Those championships came after a long arduous road through an 82-game regular season, and a 23-game and a 21-game playoff campaign, respectively.
The physical toll on the players often shows as teams lose in the playoffs often not because of lesser talent, but due to attrition. The healthier team often comes out on top.
In the NBA Finals, the case could be made that injuries to the Cleveland Cavaliers team significantly impacted their ability to defeat Golden State. The same could be said for the Tampa Bay Lightning whose goaltender played with a torn groin muscle and a key goal scorer played the final 4 games with a broken wrist (many on the winning side also played with injuries).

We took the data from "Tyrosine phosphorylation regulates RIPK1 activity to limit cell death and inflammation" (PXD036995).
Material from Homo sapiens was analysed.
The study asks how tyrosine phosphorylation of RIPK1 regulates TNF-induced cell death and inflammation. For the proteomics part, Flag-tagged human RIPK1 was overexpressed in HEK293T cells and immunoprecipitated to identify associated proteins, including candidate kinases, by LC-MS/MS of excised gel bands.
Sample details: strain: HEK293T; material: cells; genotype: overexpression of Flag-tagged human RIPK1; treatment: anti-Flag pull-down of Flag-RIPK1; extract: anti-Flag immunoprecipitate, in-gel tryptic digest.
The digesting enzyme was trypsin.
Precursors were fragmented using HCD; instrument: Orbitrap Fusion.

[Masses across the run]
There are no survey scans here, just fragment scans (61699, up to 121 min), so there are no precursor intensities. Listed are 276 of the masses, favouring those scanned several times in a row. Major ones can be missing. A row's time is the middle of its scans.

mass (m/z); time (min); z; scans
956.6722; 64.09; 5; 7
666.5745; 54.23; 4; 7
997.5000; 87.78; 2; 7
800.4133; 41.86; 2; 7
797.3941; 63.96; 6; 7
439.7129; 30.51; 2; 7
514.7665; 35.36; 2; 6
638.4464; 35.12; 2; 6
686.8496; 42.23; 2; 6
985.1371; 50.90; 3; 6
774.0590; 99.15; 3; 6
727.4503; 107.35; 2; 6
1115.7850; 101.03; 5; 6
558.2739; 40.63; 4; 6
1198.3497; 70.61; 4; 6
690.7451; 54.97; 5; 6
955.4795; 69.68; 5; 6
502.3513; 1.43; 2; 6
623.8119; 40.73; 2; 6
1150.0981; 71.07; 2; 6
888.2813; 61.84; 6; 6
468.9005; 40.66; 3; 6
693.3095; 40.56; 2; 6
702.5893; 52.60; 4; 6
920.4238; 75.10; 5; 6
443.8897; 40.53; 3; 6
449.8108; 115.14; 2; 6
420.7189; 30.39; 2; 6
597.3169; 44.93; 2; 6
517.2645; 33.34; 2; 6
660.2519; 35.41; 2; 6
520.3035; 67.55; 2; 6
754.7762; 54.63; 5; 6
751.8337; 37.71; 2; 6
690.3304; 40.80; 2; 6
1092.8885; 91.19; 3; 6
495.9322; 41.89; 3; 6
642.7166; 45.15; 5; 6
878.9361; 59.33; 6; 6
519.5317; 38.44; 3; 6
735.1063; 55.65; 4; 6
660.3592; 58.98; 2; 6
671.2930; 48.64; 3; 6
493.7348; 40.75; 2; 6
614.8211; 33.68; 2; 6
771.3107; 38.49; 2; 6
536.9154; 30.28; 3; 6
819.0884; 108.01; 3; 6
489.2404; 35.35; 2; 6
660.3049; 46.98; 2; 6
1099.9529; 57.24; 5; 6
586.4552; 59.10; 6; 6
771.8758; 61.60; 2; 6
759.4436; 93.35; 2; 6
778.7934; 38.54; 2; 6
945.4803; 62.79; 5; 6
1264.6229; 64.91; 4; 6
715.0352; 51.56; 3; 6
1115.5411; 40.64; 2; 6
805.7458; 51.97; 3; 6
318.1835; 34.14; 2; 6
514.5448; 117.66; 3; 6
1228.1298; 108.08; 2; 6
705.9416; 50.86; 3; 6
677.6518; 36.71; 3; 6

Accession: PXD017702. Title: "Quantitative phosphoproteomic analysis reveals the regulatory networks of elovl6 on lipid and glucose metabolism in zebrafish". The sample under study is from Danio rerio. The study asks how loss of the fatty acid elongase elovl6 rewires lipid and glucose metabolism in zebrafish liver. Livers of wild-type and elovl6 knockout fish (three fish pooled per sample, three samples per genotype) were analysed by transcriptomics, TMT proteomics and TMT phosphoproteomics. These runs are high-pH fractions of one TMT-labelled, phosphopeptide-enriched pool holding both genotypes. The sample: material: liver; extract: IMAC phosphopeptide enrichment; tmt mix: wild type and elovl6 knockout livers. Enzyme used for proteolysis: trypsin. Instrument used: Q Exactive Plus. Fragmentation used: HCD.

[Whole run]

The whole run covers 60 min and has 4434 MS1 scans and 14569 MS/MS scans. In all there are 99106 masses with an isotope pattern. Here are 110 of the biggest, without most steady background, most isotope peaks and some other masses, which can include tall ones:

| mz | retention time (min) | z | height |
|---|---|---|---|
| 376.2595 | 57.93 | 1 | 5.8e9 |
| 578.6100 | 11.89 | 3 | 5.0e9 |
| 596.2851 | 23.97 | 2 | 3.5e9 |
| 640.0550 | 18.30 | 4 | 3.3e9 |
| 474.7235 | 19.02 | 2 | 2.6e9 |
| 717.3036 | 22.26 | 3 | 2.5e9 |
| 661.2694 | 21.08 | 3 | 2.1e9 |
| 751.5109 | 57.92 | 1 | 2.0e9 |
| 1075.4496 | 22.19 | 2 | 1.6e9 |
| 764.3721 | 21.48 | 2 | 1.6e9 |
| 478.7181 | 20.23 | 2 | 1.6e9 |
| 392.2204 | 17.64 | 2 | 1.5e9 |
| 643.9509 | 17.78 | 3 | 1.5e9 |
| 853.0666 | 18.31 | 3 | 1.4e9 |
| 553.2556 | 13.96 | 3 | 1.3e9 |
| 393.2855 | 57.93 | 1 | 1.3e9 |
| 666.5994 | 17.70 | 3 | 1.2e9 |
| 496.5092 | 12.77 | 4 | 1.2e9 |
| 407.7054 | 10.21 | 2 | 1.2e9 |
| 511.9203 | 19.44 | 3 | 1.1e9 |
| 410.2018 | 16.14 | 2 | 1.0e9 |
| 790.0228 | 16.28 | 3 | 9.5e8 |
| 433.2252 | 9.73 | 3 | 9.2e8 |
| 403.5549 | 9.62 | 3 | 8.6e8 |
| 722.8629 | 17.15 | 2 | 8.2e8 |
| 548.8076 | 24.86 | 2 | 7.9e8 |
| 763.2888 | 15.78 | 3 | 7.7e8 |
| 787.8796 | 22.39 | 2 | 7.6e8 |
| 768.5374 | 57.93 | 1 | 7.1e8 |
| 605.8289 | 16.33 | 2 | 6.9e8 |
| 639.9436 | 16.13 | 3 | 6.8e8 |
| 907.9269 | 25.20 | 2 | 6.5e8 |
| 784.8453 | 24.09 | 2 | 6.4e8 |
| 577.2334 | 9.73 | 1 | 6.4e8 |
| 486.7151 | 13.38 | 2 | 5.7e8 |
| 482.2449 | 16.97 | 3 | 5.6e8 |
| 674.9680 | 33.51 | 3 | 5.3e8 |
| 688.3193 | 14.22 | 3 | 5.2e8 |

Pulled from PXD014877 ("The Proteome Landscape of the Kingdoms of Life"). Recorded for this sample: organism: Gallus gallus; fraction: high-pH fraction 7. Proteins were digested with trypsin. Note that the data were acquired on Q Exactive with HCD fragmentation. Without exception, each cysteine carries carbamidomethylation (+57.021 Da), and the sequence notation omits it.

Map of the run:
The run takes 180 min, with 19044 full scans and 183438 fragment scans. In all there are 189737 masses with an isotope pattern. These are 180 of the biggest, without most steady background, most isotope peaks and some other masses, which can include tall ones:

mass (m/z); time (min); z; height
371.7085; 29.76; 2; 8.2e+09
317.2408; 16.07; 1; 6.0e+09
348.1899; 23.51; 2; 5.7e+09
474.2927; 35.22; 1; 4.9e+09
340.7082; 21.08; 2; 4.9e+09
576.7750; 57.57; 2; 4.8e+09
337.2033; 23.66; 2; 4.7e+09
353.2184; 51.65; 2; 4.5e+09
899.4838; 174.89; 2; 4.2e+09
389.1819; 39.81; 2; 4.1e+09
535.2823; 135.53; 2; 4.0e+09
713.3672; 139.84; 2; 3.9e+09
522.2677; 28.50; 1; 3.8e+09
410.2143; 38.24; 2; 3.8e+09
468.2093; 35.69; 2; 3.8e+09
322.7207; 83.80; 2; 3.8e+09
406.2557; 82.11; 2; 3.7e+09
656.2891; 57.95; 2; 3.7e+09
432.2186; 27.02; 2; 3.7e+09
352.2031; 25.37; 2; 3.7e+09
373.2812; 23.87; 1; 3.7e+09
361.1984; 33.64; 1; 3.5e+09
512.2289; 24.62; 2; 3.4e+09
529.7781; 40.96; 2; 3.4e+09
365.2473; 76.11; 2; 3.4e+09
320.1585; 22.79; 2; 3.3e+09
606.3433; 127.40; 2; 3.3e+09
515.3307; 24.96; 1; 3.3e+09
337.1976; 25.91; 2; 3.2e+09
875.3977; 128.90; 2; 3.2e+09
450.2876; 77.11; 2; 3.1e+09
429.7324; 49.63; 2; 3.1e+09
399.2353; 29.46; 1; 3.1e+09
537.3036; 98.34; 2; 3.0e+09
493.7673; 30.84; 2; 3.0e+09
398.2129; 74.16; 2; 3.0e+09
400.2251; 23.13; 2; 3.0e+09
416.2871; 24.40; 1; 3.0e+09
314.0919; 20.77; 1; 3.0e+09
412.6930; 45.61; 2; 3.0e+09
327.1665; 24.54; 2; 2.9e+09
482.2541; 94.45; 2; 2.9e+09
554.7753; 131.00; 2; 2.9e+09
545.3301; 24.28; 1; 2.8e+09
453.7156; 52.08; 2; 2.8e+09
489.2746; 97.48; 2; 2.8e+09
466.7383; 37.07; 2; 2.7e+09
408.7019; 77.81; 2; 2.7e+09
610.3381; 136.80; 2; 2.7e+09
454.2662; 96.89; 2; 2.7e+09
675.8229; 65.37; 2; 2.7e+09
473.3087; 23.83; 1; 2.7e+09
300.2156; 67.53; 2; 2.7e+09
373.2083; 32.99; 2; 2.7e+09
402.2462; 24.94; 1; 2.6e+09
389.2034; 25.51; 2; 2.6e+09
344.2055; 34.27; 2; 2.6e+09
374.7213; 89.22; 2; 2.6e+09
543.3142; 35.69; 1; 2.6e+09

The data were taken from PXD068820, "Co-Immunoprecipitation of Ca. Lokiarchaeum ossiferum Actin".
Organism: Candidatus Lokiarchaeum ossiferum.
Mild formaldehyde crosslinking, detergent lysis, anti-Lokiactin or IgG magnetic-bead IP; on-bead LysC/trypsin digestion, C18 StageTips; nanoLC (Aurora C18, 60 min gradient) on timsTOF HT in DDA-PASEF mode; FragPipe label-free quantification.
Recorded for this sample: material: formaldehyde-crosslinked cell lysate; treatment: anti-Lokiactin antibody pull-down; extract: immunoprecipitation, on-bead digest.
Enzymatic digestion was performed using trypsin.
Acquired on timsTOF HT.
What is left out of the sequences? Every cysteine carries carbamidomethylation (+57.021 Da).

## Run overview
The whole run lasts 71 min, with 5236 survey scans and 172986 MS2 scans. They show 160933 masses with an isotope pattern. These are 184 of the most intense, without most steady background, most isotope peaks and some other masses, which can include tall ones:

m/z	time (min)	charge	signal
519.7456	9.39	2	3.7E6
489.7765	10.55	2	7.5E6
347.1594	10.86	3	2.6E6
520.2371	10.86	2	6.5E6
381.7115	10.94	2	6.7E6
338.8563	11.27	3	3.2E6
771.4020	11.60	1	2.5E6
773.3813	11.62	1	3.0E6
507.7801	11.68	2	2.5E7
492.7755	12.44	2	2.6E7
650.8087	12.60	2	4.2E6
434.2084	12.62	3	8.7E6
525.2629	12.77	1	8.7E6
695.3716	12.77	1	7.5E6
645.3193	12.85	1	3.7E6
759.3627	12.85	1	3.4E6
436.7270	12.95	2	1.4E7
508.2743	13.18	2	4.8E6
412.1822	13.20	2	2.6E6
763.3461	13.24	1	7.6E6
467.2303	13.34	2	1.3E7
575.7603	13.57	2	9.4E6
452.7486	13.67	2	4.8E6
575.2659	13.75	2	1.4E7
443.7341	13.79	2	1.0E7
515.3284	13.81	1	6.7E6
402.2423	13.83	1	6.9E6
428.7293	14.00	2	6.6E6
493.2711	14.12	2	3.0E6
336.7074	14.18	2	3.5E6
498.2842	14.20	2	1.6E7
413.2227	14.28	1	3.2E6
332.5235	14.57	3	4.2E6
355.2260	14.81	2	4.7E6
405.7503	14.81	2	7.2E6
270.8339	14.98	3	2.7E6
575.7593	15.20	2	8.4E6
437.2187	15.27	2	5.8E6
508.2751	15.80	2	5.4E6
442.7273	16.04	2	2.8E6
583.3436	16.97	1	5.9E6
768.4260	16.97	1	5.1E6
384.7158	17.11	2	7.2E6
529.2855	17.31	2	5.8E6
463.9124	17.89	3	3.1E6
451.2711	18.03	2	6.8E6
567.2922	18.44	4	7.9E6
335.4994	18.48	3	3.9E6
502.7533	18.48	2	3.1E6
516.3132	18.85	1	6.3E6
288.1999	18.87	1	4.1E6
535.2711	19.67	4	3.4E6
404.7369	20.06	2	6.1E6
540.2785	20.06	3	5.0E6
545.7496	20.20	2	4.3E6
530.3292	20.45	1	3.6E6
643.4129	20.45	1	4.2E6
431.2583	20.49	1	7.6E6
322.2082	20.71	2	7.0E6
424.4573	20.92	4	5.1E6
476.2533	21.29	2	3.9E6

What does this have to do with a small business, a pmo, or even individual project managers or sales professionals creating championship performance?
In athletics there is always an opponent that on any given day, or over a short series of games, may be able to perform at a higher level.
In business, there is no outside opponent to conquer.
In business, championship performance need only be measured by whether you’re better than yesterday, last week, last month or last year.
Are you, as an individual contributor to your “team” (company), getting better?
Are you learning each day and refining your approach?
Are you asking others for feedback as to how you’re doing?
Is your organization, company, team getting better by evaluating its performance with AARs (After Action Reviews), getting feedback from customers, and refining its approach?
In business, creating championship caliber performance is simply committing to, and measuring, constant never-ending improvement.
How do you stack up?
’til next time, leave a comment below to continue the discussion and let me know what you’re doing for committing to, and measuring, constant never-ending improvement.